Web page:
Nicola Collett, a PhD student at Keele University, is currently researching the potential influence of a criminal record acquired between the ages of 10-25, later on in adulthood. Following a request for participants in February of this year, Nicola writes here about how her research is progressing. I would first like to thank everyone who has

This new briefing sets out the concerns that Unlock has about the EU Settlement Scheme (EUSS) in relation to those EU nationals in the UK that have a criminal record. Our aim is to help secure the rights of EU nationals who are eligible for settled status in the UK by ensuring that a criminal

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A criminal record can be a real obstacle in getting on in life. What we don’t know is whether women face additional barriers that men don’t. Last year, we published a report (A life sentence for young people) that looked at the specific problems people face from criminal records they acquired in their youth. In

We’ve just published our update for August 2019. This months update includes: New information on extended sentences. An advice post on opening a basic bank account and the alternatives if you’re unable to, possibly due to having a fraud conviction which flags up on the CIFAS database. A personal story setting out the link between

Office for Students are the independent regulator of higher education in England. As part of their work to promote equal opportunities, Office for Students publish information on effective ways of meeting the needs of different student groups. Unlock were delighted to collaborate with them on their new guidance for higher education providers on students with criminal convictions. 

Last week, the Association of British Insurers (ABI) published updated guidance on how insurers should treat people with convictions. The guide, first published in 2011 and revised in 2014, has been updated this year to reflect recommendations made by Unlock. In research we published in September 2017, we found major problems in the way that

We’ve just published our update for July 2019. This months update includes: New information on exploring the hidden job market to find work. An update to our information on identifying whether your offence is a Crime Involving Moral Turpitude. A personal story setting out an individuals experience of finding work in the care industry with

Commenting on today’s announcement (15 July) by the Ministry of Justice on plans to make changes to the Rehabilitation of Offenders Act 1974, Christopher Stacey, co-director of Unlock, said: “Unlock very much welcomes and supports today’s announcement by the Justice Secretary. If his commitment proceeds to statute, it will mean more people with criminal records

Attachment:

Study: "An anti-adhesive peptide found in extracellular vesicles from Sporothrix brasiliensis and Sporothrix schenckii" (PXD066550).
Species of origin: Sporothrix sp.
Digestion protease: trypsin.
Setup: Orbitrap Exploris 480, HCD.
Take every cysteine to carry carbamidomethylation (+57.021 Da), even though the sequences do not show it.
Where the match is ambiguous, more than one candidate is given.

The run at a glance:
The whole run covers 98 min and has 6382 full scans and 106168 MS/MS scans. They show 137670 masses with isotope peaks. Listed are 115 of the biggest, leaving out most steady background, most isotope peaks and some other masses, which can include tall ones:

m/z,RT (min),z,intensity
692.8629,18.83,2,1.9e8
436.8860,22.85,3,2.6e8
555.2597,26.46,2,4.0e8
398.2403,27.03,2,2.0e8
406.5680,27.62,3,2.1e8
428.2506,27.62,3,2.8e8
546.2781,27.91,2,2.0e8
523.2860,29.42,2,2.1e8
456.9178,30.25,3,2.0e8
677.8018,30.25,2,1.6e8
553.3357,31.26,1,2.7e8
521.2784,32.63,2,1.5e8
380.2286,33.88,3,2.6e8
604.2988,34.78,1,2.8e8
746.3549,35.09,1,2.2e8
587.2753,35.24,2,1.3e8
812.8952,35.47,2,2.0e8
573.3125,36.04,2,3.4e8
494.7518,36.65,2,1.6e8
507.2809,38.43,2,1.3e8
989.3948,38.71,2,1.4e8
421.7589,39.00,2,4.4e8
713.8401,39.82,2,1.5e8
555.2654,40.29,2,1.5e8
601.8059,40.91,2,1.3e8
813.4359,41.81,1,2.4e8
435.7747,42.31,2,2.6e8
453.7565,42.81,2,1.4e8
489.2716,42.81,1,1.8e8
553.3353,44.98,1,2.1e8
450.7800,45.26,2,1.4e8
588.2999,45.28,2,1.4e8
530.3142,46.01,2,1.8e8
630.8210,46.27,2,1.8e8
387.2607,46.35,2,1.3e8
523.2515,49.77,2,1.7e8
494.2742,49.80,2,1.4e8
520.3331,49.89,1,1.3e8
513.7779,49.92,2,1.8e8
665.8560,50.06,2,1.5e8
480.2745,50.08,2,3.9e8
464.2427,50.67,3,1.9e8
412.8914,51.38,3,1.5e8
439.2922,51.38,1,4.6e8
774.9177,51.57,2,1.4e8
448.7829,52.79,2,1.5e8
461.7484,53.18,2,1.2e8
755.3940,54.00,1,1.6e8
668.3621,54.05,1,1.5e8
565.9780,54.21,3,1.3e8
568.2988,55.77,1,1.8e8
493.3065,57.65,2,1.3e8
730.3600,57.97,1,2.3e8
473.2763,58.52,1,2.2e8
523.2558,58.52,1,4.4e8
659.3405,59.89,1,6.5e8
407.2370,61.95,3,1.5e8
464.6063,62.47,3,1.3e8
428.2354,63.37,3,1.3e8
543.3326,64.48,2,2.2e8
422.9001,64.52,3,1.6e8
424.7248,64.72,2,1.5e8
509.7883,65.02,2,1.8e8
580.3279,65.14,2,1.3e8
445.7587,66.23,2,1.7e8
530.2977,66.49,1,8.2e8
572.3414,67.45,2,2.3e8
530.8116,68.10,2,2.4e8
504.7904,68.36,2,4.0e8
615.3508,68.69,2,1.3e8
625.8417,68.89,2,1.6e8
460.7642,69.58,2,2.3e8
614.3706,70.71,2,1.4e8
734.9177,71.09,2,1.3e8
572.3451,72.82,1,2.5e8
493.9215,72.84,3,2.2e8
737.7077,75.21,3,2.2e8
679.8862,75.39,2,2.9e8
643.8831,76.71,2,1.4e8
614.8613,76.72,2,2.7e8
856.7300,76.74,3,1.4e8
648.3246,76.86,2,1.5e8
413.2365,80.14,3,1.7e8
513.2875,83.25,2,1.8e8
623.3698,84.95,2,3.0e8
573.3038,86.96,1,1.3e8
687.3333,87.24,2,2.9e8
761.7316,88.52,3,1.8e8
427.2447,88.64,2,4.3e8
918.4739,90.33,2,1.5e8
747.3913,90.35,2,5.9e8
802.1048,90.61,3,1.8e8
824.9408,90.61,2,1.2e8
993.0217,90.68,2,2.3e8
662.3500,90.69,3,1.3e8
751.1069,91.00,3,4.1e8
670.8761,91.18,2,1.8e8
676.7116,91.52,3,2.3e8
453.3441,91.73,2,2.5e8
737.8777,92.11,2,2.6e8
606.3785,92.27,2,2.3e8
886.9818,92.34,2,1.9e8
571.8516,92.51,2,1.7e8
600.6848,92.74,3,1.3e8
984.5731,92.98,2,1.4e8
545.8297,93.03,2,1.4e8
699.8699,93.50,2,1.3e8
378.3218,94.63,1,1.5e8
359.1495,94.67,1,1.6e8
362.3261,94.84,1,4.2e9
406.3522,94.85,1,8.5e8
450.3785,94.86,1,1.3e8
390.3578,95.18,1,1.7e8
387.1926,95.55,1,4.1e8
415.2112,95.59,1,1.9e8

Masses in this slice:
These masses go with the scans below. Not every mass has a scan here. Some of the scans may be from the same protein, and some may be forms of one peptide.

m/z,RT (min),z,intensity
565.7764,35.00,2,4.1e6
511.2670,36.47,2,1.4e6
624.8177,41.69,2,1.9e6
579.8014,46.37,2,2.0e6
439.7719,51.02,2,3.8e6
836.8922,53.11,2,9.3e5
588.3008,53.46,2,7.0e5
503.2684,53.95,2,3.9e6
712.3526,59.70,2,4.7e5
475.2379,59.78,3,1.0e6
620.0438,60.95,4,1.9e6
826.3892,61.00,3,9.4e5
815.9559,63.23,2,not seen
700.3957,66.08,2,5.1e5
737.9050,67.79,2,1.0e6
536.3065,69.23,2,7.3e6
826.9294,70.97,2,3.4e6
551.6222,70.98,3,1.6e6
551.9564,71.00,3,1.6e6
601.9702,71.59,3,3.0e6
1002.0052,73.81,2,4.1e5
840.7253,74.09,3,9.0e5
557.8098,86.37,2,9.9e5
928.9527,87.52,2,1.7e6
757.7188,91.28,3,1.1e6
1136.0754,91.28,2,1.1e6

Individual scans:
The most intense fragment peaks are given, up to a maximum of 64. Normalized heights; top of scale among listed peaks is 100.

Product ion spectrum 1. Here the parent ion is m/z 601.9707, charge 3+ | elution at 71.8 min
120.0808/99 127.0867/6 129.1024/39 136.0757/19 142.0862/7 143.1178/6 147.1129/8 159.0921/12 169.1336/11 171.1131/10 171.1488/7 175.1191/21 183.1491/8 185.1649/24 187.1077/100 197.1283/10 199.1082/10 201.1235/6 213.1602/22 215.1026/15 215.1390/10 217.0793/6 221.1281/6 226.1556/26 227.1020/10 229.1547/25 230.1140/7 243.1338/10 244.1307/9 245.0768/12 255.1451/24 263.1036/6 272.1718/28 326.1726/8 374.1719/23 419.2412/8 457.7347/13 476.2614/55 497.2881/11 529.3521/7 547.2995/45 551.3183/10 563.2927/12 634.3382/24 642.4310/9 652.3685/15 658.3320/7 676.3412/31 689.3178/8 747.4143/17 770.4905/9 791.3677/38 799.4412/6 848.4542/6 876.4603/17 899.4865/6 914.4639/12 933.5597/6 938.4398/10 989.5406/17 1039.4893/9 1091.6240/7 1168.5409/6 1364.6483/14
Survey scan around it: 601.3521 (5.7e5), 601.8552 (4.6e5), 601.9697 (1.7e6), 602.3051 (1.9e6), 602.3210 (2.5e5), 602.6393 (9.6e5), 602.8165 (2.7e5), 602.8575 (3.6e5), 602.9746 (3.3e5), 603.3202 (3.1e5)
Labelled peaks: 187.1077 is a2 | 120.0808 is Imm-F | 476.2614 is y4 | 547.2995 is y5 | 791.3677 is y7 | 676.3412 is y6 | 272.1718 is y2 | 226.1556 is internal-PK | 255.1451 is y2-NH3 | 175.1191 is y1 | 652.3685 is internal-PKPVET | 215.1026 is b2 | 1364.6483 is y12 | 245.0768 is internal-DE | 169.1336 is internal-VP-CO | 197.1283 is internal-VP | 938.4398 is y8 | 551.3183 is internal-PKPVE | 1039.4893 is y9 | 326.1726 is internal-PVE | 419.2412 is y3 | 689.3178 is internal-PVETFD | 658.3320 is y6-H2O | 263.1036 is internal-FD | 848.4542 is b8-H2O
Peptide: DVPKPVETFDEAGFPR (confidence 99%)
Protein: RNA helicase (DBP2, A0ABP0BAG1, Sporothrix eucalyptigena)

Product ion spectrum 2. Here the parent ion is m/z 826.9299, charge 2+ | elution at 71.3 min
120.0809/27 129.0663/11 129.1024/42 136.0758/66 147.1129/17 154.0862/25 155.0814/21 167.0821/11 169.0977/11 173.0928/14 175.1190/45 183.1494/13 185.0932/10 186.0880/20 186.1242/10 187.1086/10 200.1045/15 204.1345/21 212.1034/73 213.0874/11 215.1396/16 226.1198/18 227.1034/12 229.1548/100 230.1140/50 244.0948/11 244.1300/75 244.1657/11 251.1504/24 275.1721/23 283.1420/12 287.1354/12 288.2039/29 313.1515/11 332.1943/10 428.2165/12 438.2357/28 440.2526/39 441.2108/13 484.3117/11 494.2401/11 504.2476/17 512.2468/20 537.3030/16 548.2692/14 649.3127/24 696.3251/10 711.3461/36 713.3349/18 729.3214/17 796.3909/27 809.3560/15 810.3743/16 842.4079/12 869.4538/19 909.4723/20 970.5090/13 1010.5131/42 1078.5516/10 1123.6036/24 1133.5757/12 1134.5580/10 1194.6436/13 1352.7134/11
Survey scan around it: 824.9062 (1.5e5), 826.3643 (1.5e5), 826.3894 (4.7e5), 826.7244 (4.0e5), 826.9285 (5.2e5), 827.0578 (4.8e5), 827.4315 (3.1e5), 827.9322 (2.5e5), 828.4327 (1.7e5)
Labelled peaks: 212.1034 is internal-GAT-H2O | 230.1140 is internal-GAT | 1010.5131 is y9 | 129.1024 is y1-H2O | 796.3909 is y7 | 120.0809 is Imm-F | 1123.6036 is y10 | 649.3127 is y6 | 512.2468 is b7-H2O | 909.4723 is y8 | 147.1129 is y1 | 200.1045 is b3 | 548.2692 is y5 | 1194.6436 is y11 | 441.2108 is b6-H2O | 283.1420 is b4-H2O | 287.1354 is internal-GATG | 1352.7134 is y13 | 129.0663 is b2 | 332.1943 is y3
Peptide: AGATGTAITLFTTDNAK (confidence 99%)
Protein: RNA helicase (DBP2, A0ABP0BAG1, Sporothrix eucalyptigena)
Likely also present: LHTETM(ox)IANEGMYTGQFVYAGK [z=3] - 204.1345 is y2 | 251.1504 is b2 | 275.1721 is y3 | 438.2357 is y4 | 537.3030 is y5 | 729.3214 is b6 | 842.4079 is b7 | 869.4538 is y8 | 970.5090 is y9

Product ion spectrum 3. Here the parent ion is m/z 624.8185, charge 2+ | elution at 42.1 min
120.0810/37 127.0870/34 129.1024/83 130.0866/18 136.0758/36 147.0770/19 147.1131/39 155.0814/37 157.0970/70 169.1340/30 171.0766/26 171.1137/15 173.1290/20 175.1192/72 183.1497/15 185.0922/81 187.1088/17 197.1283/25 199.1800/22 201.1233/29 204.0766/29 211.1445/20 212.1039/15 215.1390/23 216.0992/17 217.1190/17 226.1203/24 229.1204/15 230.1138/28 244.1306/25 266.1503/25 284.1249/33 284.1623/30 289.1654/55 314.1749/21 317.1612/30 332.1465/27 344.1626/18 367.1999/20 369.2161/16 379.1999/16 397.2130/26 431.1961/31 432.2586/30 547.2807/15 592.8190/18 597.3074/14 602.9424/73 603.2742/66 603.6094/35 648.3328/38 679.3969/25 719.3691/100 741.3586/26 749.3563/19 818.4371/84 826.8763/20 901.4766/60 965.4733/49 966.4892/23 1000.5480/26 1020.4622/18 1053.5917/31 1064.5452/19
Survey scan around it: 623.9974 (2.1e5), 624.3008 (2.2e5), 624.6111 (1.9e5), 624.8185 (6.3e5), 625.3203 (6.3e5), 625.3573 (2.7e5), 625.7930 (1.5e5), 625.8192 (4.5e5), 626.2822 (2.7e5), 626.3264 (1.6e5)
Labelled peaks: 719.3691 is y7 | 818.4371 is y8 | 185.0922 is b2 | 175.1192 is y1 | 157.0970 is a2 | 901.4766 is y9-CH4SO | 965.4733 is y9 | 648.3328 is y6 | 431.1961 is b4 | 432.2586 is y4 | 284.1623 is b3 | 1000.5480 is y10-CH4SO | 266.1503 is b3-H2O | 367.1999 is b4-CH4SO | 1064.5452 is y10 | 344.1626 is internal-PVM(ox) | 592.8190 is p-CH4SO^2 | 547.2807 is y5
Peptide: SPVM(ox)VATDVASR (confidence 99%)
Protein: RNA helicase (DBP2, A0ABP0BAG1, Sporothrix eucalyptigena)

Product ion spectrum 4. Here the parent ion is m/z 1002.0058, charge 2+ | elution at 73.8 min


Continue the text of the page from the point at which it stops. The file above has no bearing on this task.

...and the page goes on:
Unlock, the country’s leading charity for people with convictions, has today published research on the impact of criminal records as perceived by people from Black, Asian and Minority Ethnic (BAME) backgrounds. New data in the report, Double discrimination?, shows that over three-quarters of people surveyed (78%) felt their ethnicity made it harder for them to

Today we’ve published research on the impact of criminal records as perceived by people from Black, Asian and Minority Ethnic (BAME) backgrounds. New data in the report, Double discrimination?, shows that over three-quarters of people surveyed (78%) felt their ethnicity made it harder for them to overcome the problems they faced as a result of

Looking back over the last couple of months, we’ve written up a few examples of the people we’ve helped. We hope they give a good idea of how we help people. However, more importantly than our role, we think that these examples show how people with convictions are able to overcome some of the barriers

Our helpline was recently contacted by an individual who wanted to highlight a question being asked about criminal records by a professional body on their application form. The individual believed that this question was potentially very misleading as it asked: “Have you ever received a caution or conviction for a criminal record?” We informed the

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